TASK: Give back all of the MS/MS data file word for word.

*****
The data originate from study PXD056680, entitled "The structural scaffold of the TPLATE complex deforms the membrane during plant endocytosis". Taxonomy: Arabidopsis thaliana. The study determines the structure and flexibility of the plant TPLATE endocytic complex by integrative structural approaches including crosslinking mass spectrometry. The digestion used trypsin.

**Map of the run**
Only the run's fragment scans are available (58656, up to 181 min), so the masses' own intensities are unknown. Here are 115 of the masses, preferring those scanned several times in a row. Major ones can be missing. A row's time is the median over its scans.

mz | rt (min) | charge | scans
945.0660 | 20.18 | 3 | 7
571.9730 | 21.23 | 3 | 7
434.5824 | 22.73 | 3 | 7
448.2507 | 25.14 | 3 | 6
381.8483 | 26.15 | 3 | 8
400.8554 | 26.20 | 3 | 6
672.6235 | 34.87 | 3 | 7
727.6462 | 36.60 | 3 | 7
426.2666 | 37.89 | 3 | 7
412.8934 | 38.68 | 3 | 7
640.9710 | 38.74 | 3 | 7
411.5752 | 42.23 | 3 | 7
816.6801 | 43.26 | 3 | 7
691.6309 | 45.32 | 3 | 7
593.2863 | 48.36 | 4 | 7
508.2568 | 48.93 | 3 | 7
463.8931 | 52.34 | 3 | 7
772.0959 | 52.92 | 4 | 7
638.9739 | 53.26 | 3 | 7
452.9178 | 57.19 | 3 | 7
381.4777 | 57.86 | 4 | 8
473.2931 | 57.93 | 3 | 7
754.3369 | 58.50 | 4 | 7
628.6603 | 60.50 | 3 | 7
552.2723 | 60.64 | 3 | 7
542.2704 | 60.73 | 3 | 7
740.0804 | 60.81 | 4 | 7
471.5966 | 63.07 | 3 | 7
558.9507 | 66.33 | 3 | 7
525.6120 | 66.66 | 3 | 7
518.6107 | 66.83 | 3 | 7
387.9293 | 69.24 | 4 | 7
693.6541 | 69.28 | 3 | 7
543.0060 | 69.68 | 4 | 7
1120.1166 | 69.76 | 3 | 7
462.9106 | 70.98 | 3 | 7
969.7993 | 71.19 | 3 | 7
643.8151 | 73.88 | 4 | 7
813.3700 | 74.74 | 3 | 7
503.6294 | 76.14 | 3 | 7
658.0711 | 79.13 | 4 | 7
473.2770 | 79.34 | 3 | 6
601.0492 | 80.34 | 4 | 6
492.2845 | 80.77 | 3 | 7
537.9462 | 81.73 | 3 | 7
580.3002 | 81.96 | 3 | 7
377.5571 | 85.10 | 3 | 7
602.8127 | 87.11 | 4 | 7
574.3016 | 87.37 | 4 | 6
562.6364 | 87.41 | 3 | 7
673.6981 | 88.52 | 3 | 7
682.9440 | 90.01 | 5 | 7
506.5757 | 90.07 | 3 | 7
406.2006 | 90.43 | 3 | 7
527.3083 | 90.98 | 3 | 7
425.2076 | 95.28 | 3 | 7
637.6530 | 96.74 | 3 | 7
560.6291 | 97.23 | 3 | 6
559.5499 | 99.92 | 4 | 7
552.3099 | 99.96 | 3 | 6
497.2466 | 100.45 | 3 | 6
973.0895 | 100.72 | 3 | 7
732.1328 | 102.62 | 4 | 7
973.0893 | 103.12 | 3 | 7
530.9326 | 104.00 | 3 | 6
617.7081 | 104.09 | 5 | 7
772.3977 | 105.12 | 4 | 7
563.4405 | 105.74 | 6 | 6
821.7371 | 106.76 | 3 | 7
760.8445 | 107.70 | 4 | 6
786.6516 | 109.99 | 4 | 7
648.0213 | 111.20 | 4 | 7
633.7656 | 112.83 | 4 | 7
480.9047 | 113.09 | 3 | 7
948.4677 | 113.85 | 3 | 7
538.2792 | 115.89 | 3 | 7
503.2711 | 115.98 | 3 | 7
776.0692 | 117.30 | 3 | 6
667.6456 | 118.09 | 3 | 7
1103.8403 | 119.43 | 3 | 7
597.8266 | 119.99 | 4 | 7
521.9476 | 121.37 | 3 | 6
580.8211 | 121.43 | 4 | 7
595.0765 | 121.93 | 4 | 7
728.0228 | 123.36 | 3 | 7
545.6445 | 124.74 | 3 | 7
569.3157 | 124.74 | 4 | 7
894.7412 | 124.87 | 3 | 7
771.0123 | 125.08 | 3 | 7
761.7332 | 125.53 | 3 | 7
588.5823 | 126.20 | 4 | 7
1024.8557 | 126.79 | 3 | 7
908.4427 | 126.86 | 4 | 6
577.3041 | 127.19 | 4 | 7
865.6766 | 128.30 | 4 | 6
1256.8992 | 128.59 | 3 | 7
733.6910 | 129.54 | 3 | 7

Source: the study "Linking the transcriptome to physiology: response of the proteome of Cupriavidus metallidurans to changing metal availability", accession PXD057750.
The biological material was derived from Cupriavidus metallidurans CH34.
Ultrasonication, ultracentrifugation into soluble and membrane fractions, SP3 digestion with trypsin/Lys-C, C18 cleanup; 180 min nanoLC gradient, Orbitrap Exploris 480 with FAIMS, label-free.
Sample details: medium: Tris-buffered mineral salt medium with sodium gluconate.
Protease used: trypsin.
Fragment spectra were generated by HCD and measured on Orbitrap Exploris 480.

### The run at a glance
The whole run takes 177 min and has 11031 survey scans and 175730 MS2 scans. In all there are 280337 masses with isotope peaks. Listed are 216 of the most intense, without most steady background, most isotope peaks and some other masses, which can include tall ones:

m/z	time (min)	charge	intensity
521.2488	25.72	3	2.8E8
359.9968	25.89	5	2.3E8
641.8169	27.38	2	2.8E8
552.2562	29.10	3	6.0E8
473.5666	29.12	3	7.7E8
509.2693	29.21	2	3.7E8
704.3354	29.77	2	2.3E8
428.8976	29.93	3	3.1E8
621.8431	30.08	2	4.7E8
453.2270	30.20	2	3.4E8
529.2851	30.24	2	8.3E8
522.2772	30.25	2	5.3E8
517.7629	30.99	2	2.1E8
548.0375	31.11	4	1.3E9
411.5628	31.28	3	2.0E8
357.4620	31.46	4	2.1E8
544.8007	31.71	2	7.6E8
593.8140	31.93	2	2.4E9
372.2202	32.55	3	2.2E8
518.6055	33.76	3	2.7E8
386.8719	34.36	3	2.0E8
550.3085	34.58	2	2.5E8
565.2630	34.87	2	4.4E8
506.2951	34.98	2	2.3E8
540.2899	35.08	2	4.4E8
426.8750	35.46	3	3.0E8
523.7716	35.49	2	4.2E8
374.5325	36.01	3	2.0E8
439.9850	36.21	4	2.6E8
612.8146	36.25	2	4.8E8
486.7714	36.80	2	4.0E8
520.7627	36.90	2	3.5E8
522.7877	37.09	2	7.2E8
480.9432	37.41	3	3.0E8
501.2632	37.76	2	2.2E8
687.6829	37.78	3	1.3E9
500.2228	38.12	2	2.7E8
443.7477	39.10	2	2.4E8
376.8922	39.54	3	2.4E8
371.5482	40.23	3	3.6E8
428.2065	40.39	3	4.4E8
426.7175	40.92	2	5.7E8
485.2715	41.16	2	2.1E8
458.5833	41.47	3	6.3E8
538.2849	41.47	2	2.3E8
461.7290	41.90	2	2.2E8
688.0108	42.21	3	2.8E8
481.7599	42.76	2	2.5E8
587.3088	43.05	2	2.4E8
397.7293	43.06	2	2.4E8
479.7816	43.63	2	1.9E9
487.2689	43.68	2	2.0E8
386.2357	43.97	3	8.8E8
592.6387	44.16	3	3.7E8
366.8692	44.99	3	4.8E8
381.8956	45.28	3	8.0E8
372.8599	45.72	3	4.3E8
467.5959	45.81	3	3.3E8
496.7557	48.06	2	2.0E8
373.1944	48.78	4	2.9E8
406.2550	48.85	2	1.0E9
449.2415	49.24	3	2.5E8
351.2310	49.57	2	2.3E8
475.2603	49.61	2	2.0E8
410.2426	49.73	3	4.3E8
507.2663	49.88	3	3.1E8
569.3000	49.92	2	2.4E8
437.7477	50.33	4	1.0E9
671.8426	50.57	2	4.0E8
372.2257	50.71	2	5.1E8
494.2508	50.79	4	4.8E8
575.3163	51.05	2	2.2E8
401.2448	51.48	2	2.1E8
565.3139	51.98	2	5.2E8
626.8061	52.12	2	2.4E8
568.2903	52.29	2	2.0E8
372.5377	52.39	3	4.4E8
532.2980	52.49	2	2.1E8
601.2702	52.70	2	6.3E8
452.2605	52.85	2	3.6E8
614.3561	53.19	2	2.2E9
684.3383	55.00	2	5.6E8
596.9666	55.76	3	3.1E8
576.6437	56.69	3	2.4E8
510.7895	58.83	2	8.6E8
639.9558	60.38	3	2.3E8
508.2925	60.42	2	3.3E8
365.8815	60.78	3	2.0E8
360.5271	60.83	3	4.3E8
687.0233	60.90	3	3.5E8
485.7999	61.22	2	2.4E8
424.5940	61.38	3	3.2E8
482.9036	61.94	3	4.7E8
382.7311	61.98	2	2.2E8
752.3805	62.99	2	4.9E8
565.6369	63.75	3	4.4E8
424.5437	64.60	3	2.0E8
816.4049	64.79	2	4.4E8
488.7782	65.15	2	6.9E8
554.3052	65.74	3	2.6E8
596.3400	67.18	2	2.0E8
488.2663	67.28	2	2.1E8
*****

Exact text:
The data originate from study PXD056680, entitled "The structural scaffold of the TPLATE complex deforms the membrane during plant endocytosis". Taxonomy: Arabidopsis thaliana. The study determines the structure and flexibility of the plant TPLATE endocytic complex by integrative structural approaches including crosslinking mass spectrometry. The digestion used trypsin.

**Map of the run**
Only the run's fragment scans are available (58656, up to 181 min), so the masses' own intensities are unknown. Here are 115 of the masses, preferring those scanned several times in a row. Major ones can be missing. A row's time is the median over its scans.

mz | rt (min) | charge | scans
945.0660 | 20.18 | 3 | 7
571.9730 | 21.23 | 3 | 7
434.5824 | 22.73 | 3 | 7
448.2507 | 25.14 | 3 | 6
381.8483 | 26.15 | 3 | 8
400.8554 | 26.20 | 3 | 6
672.6235 | 34.87 | 3 | 7
727.6462 | 36.60 | 3 | 7
426.2666 | 37.89 | 3 | 7
412.8934 | 38.68 | 3 | 7
640.9710 | 38.74 | 3 | 7
411.5752 | 42.23 | 3 | 7
816.6801 | 43.26 | 3 | 7
691.6309 | 45.32 | 3 | 7
593.2863 | 48.36 | 4 | 7
508.2568 | 48.93 | 3 | 7
463.8931 | 52.34 | 3 | 7
772.0959 | 52.92 | 4 | 7
638.9739 | 53.26 | 3 | 7
452.9178 | 57.19 | 3 | 7
381.4777 | 57.86 | 4 | 8
473.2931 | 57.93 | 3 | 7
754.3369 | 58.50 | 4 | 7
628.6603 | 60.50 | 3 | 7
552.2723 | 60.64 | 3 | 7
542.2704 | 60.73 | 3 | 7
740.0804 | 60.81 | 4 | 7
471.5966 | 63.07 | 3 | 7
558.9507 | 66.33 | 3 | 7
525.6120 | 66.66 | 3 | 7
518.6107 | 66.83 | 3 | 7
387.9293 | 69.24 | 4 | 7
693.6541 | 69.28 | 3 | 7
543.0060 | 69.68 | 4 | 7
1120.1166 | 69.76 | 3 | 7
462.9106 | 70.98 | 3 | 7
969.7993 | 71.19 | 3 | 7
643.8151 | 73.88 | 4 | 7
813.3700 | 74.74 | 3 | 7
503.6294 | 76.14 | 3 | 7
658.0711 | 79.13 | 4 | 7
473.2770 | 79.34 | 3 | 6
601.0492 | 80.34 | 4 | 6
492.2845 | 80.77 | 3 | 7
537.9462 | 81.73 | 3 | 7
580.3002 | 81.96 | 3 | 7
377.5571 | 85.10 | 3 | 7
602.8127 | 87.11 | 4 | 7
574.3016 | 87.37 | 4 | 6
562.6364 | 87.41 | 3 | 7
673.6981 | 88.52 | 3 | 7
682.9440 | 90.01 | 5 | 7
506.5757 | 90.07 | 3 | 7
406.2006 | 90.43 | 3 | 7
527.3083 | 90.98 | 3 | 7
425.2076 | 95.28 | 3 | 7
637.6530 | 96.74 | 3 | 7
560.6291 | 97.23 | 3 | 6
559.5499 | 99.92 | 4 | 7
552.3099 | 99.96 | 3 | 6
497.2466 | 100.45 | 3 | 6
973.0895 | 100.72 | 3 | 7
732.1328 | 102.62 | 4 | 7
973.0893 | 103.12 | 3 | 7
530.9326 | 104.00 | 3 | 6
617.7081 | 104.09 | 5 | 7
772.3977 | 105.12 | 4 | 7
563.4405 | 105.74 | 6 | 6
821.7371 | 106.76 | 3 | 7
760.8445 | 107.70 | 4 | 6
786.6516 | 109.99 | 4 | 7
648.0213 | 111.20 | 4 | 7
633.7656 | 112.83 | 4 | 7
480.9047 | 113.09 | 3 | 7
948.4677 | 113.85 | 3 | 7
538.2792 | 115.89 | 3 | 7
503.2711 | 115.98 | 3 | 7
776.0692 | 117.30 | 3 | 6
667.6456 | 118.09 | 3 | 7
1103.8403 | 119.43 | 3 | 7
597.8266 | 119.99 | 4 | 7
521.9476 | 121.37 | 3 | 6
580.8211 | 121.43 | 4 | 7
595.0765 | 121.93 | 4 | 7
728.0228 | 123.36 | 3 | 7
545.6445 | 124.74 | 3 | 7
569.3157 | 124.74 | 4 | 7
894.7412 | 124.87 | 3 | 7
771.0123 | 125.08 | 3 | 7
761.7332 | 125.53 | 3 | 7
588.5823 | 126.20 | 4 | 7
1024.8557 | 126.79 | 3 | 7
908.4427 | 126.86 | 4 | 6
577.3041 | 127.19 | 4 | 7
865.6766 | 128.30 | 4 | 6
1256.8992 | 128.59 | 3 | 7
733.6910 | 129.54 | 3 | 7

Source: the study "Linking the transcriptome to physiology: response of the proteome of Cupriavidus metallidurans to changing metal availability", accession PXD057750.
The biological material was derived from Cupriavidus metallidurans CH34.
Ultrasonication, ultracentrifugation into soluble and membrane fractions, SP3 digestion with trypsin/Lys-C, C18 cleanup; 180 min nanoLC gradient, Orbitrap Exploris 480 with FAIMS, label-free.
Sample details: medium: Tris-buffered mineral salt medium with sodium gluconate.
Protease used: trypsin.
Fragment spectra were generated by HCD and measured on Orbitrap Exploris 480.

### The run at a glance
The whole run takes 177 min and has 11031 survey scans and 175730 MS2 scans. In all there are 280337 masses with isotope peaks. Listed are 216 of the most intense, without most steady background, most isotope peaks and some other masses, which can include tall ones:

m/z	time (min)	charge	intensity
521.2488	25.72	3	2.8E8
359.9968	25.89	5	2.3E8
641.8169	27.38	2	2.8E8
552.2562	29.10	3	6.0E8
473.5666	29.12	3	7.7E8
509.2693	29.21	2	3.7E8
704.3354	29.77	2	2.3E8
428.8976	29.93	3	3.1E8
621.8431	30.08	2	4.7E8
453.2270	30.20	2	3.4E8
529.2851	30.24	2	8.3E8
522.2772	30.25	2	5.3E8
517.7629	30.99	2	2.1E8
548.0375	31.11	4	1.3E9
411.5628	31.28	3	2.0E8
357.4620	31.46	4	2.1E8
544.8007	31.71	2	7.6E8
593.8140	31.93	2	2.4E9
372.2202	32.55	3	2.2E8
518.6055	33.76	3	2.7E8
386.8719	34.36	3	2.0E8
550.3085	34.58	2	2.5E8
565.2630	34.87	2	4.4E8
506.2951	34.98	2	2.3E8
540.2899	35.08	2	4.4E8
426.8750	35.46	3	3.0E8
523.7716	35.49	2	4.2E8
374.5325	36.01	3	2.0E8
439.9850	36.21	4	2.6E8
612.8146	36.25	2	4.8E8
486.7714	36.80	2	4.0E8
520.7627	36.90	2	3.5E8
522.7877	37.09	2	7.2E8
480.9432	37.41	3	3.0E8
501.2632	37.76	2	2.2E8
687.6829	37.78	3	1.3E9
500.2228	38.12	2	2.7E8
443.7477	39.10	2	2.4E8
376.8922	39.54	3	2.4E8
371.5482	40.23	3	3.6E8
428.2065	40.39	3	4.4E8
426.7175	40.92	2	5.7E8
485.2715	41.16	2	2.1E8
458.5833	41.47	3	6.3E8
538.2849	41.47	2	2.3E8
461.7290	41.90	2	2.2E8
688.0108	42.21	3	2.8E8
481.7599	42.76	2	2.5E8
587.3088	43.05	2	2.4E8
397.7293	43.06	2	2.4E8
479.7816	43.63	2	1.9E9
487.2689	43.68	2	2.0E8
386.2357	43.97	3	8.8E8
592.6387	44.16	3	3.7E8
366.8692	44.99	3	4.8E8
381.8956	45.28	3	8.0E8
372.8599	45.72	3	4.3E8
467.5959	45.81	3	3.3E8
496.7557	48.06	2	2.0E8
373.1944	48.78	4	2.9E8
406.2550	48.85	2	1.0E9
449.2415	49.24	3	2.5E8
351.2310	49.57	2	2.3E8
475.2603	49.61	2	2.0E8
410.2426	49.73	3	4.3E8
507.2663	49.88	3	3.1E8
569.3000	49.92	2	2.4E8
437.7477	50.33	4	1.0E9
671.8426	50.57	2	4.0E8
372.2257	50.71	2	5.1E8
494.2508	50.79	4	4.8E8
575.3163	51.05	2	2.2E8
401.2448	51.48	2	2.1E8
565.3139	51.98	2	5.2E8
626.8061	52.12	2	2.4E8
568.2903	52.29	2	2.0E8
372.5377	52.39	3	4.4E8
532.2980	52.49	2	2.1E8
601.2702	52.70	2	6.3E8
452.2605	52.85	2	3.6E8
614.3561	53.19	2	2.2E9
684.3383	55.00	2	5.6E8
596.9666	55.76	3	3.1E8
576.6437	56.69	3	2.4E8
510.7895	58.83	2	8.6E8
639.9558	60.38	3	2.3E8
508.2925	60.42	2	3.3E8
365.8815	60.78	3	2.0E8
360.5271	60.83	3	4.3E8
687.0233	60.90	3	3.5E8
485.7999	61.22	2	2.4E8
424.5940	61.38	3	3.2E8
482.9036	61.94	3	4.7E8
382.7311	61.98	2	2.2E8
752.3805	62.99	2	4.9E8
565.6369	63.75	3	4.4E8
424.5437	64.60	3	2.0E8
816.4049	64.79	2	4.4E8
488.7782	65.15	2	6.9E8
554.3052	65.74	3	2.6E8
596.3400	67.18	2	2.0E8
488.2663	67.28	2	2.1E8